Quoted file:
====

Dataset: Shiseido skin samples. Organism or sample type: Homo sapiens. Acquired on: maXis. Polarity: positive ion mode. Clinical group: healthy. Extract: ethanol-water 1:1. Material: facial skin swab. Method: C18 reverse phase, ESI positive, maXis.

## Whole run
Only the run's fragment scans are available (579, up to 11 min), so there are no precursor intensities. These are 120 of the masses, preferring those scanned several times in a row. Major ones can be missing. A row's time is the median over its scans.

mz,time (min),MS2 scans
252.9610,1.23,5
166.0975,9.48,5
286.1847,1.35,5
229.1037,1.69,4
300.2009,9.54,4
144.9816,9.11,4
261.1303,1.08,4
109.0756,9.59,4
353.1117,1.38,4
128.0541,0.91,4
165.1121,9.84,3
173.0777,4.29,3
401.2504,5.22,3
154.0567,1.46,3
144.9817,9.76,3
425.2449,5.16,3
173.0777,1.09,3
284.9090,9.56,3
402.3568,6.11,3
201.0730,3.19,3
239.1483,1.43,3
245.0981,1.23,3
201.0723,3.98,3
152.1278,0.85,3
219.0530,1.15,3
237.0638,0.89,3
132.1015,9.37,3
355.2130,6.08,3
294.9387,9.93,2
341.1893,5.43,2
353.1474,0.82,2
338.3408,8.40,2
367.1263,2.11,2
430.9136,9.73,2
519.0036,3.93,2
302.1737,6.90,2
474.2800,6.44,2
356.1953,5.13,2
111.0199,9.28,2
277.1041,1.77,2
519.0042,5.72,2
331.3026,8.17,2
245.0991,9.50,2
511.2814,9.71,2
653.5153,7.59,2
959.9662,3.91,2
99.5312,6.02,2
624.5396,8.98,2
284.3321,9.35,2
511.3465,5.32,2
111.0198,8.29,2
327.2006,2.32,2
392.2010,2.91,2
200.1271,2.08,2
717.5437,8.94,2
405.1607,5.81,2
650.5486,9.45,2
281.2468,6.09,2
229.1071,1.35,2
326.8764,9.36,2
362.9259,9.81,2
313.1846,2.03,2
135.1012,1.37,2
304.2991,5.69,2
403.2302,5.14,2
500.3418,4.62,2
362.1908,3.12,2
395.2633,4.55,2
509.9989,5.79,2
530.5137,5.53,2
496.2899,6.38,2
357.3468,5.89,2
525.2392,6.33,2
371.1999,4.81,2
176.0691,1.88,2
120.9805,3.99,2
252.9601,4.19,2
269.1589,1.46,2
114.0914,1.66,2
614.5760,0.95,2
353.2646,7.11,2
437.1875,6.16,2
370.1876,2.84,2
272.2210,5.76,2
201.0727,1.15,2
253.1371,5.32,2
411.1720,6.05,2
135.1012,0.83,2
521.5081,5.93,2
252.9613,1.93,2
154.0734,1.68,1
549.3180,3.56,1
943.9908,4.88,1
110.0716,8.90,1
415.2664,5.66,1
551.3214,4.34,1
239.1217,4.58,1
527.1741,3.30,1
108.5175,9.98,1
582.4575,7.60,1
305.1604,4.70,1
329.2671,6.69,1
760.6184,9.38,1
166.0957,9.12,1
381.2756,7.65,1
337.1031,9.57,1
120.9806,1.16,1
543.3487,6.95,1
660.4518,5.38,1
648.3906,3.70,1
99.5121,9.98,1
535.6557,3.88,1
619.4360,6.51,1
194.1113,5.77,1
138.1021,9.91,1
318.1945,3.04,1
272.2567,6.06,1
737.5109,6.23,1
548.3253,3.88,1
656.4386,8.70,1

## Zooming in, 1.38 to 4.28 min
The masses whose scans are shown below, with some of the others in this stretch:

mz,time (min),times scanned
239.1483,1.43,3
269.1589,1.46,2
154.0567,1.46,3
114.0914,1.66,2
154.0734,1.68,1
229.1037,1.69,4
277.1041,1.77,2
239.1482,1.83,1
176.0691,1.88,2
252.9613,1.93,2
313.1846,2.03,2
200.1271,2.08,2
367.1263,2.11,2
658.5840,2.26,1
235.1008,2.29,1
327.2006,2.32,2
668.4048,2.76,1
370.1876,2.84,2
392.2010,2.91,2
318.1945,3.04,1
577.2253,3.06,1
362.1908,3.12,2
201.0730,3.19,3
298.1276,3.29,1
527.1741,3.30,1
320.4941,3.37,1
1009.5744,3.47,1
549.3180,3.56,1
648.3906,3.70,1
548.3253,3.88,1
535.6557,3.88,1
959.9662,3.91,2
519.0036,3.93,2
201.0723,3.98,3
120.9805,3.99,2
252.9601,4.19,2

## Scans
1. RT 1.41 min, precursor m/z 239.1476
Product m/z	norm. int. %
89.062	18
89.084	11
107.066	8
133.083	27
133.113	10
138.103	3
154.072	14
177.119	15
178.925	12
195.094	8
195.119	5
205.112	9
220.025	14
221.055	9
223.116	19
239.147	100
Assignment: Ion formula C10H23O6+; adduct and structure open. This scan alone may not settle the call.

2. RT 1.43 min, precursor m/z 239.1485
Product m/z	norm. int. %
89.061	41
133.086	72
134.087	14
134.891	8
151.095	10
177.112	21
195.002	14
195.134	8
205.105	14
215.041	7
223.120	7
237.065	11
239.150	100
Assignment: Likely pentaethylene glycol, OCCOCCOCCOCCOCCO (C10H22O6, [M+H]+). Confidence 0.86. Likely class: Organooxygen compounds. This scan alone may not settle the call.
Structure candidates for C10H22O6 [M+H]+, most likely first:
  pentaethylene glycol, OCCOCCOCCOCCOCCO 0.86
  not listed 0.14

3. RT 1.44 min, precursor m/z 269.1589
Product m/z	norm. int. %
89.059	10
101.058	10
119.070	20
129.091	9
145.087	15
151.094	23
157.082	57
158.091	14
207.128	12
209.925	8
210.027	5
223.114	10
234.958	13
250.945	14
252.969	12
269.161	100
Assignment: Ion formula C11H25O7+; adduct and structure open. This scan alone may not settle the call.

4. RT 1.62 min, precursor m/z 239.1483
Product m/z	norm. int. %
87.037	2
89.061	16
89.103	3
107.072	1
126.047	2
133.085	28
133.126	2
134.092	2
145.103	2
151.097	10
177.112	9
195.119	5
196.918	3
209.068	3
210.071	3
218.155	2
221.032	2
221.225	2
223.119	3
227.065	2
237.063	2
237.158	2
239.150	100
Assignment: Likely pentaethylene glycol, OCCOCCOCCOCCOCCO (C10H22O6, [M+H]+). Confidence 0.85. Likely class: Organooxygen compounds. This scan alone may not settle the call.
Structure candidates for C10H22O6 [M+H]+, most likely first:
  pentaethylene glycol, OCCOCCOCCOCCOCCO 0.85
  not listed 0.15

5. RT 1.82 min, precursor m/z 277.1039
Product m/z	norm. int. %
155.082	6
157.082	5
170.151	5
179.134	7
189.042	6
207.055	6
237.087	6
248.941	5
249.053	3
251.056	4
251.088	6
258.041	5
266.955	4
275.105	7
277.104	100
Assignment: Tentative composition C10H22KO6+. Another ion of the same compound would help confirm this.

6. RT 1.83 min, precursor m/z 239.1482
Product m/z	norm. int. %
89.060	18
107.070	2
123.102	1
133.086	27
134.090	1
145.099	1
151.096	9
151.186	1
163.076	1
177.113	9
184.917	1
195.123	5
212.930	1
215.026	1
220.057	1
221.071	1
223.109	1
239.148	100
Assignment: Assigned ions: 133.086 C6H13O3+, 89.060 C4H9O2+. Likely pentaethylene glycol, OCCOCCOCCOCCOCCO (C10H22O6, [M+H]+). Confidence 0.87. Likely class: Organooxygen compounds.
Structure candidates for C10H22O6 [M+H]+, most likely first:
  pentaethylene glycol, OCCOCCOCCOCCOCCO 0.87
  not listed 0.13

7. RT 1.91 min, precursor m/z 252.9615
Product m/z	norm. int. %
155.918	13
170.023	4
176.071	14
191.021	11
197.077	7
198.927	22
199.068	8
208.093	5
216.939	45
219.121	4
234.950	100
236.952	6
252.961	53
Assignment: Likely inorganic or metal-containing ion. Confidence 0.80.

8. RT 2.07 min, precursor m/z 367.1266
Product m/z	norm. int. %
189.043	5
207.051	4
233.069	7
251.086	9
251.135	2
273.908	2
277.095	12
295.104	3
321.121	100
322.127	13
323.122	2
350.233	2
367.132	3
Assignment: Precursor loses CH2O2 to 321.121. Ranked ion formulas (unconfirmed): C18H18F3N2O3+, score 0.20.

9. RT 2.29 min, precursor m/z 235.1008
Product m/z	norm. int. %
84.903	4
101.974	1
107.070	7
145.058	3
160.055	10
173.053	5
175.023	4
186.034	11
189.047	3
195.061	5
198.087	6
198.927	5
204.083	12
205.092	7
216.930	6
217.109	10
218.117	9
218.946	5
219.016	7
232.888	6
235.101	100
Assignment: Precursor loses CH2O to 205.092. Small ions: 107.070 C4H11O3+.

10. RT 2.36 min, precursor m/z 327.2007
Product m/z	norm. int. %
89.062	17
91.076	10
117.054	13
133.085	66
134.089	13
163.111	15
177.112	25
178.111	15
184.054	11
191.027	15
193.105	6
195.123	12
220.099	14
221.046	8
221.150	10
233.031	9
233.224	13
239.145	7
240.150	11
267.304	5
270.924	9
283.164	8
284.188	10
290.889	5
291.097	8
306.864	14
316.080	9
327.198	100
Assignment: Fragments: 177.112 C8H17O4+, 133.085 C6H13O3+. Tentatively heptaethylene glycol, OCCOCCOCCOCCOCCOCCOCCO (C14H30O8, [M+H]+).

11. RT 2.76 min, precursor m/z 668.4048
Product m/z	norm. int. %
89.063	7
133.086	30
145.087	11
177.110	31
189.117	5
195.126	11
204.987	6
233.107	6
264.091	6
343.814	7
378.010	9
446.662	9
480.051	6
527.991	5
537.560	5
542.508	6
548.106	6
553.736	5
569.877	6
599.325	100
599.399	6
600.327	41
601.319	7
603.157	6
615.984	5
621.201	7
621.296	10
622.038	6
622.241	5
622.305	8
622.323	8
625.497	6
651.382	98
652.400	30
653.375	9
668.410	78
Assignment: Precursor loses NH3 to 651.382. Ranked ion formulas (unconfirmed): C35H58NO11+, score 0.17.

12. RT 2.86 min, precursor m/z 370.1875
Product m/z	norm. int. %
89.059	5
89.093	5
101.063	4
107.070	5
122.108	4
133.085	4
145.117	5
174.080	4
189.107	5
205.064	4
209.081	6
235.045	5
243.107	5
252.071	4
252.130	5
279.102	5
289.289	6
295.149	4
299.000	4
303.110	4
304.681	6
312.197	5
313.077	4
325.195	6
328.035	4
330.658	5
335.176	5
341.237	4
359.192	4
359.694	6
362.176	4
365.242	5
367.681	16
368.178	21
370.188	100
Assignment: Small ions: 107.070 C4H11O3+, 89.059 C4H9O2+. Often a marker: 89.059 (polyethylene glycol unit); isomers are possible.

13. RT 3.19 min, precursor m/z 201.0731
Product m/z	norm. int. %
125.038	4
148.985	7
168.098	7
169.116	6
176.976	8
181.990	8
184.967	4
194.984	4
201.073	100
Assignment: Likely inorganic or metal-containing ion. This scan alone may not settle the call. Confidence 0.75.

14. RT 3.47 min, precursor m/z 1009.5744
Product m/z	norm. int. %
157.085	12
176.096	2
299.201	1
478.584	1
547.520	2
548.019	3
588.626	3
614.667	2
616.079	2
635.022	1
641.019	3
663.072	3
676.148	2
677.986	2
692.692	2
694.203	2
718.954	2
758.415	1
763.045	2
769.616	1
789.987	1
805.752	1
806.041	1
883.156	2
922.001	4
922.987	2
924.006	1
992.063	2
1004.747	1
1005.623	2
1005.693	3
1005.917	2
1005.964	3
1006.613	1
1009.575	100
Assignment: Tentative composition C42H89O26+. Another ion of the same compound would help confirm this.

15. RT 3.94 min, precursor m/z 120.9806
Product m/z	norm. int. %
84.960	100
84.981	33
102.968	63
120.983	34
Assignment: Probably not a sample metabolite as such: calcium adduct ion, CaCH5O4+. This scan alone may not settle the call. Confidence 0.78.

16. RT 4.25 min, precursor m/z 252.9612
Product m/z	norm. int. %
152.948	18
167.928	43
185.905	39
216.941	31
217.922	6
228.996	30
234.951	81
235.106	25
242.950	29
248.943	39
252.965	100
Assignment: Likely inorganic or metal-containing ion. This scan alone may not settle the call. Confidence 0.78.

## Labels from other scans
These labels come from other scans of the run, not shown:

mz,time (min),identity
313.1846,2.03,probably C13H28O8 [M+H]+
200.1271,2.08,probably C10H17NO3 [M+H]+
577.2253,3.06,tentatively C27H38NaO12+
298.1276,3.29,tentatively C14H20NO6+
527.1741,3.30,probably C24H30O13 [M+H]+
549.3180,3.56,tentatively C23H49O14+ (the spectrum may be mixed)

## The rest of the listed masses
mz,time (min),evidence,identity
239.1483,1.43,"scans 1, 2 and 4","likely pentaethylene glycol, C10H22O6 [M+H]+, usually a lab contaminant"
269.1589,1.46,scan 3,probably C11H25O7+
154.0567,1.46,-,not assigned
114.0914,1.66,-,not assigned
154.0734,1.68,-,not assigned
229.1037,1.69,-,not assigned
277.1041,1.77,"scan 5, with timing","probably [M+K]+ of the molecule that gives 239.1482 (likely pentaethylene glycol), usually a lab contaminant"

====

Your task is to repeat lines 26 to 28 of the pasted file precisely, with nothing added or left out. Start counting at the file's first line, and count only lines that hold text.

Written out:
245.0981,1.23,3
201.0723,3.98,3
152.1278,0.85,3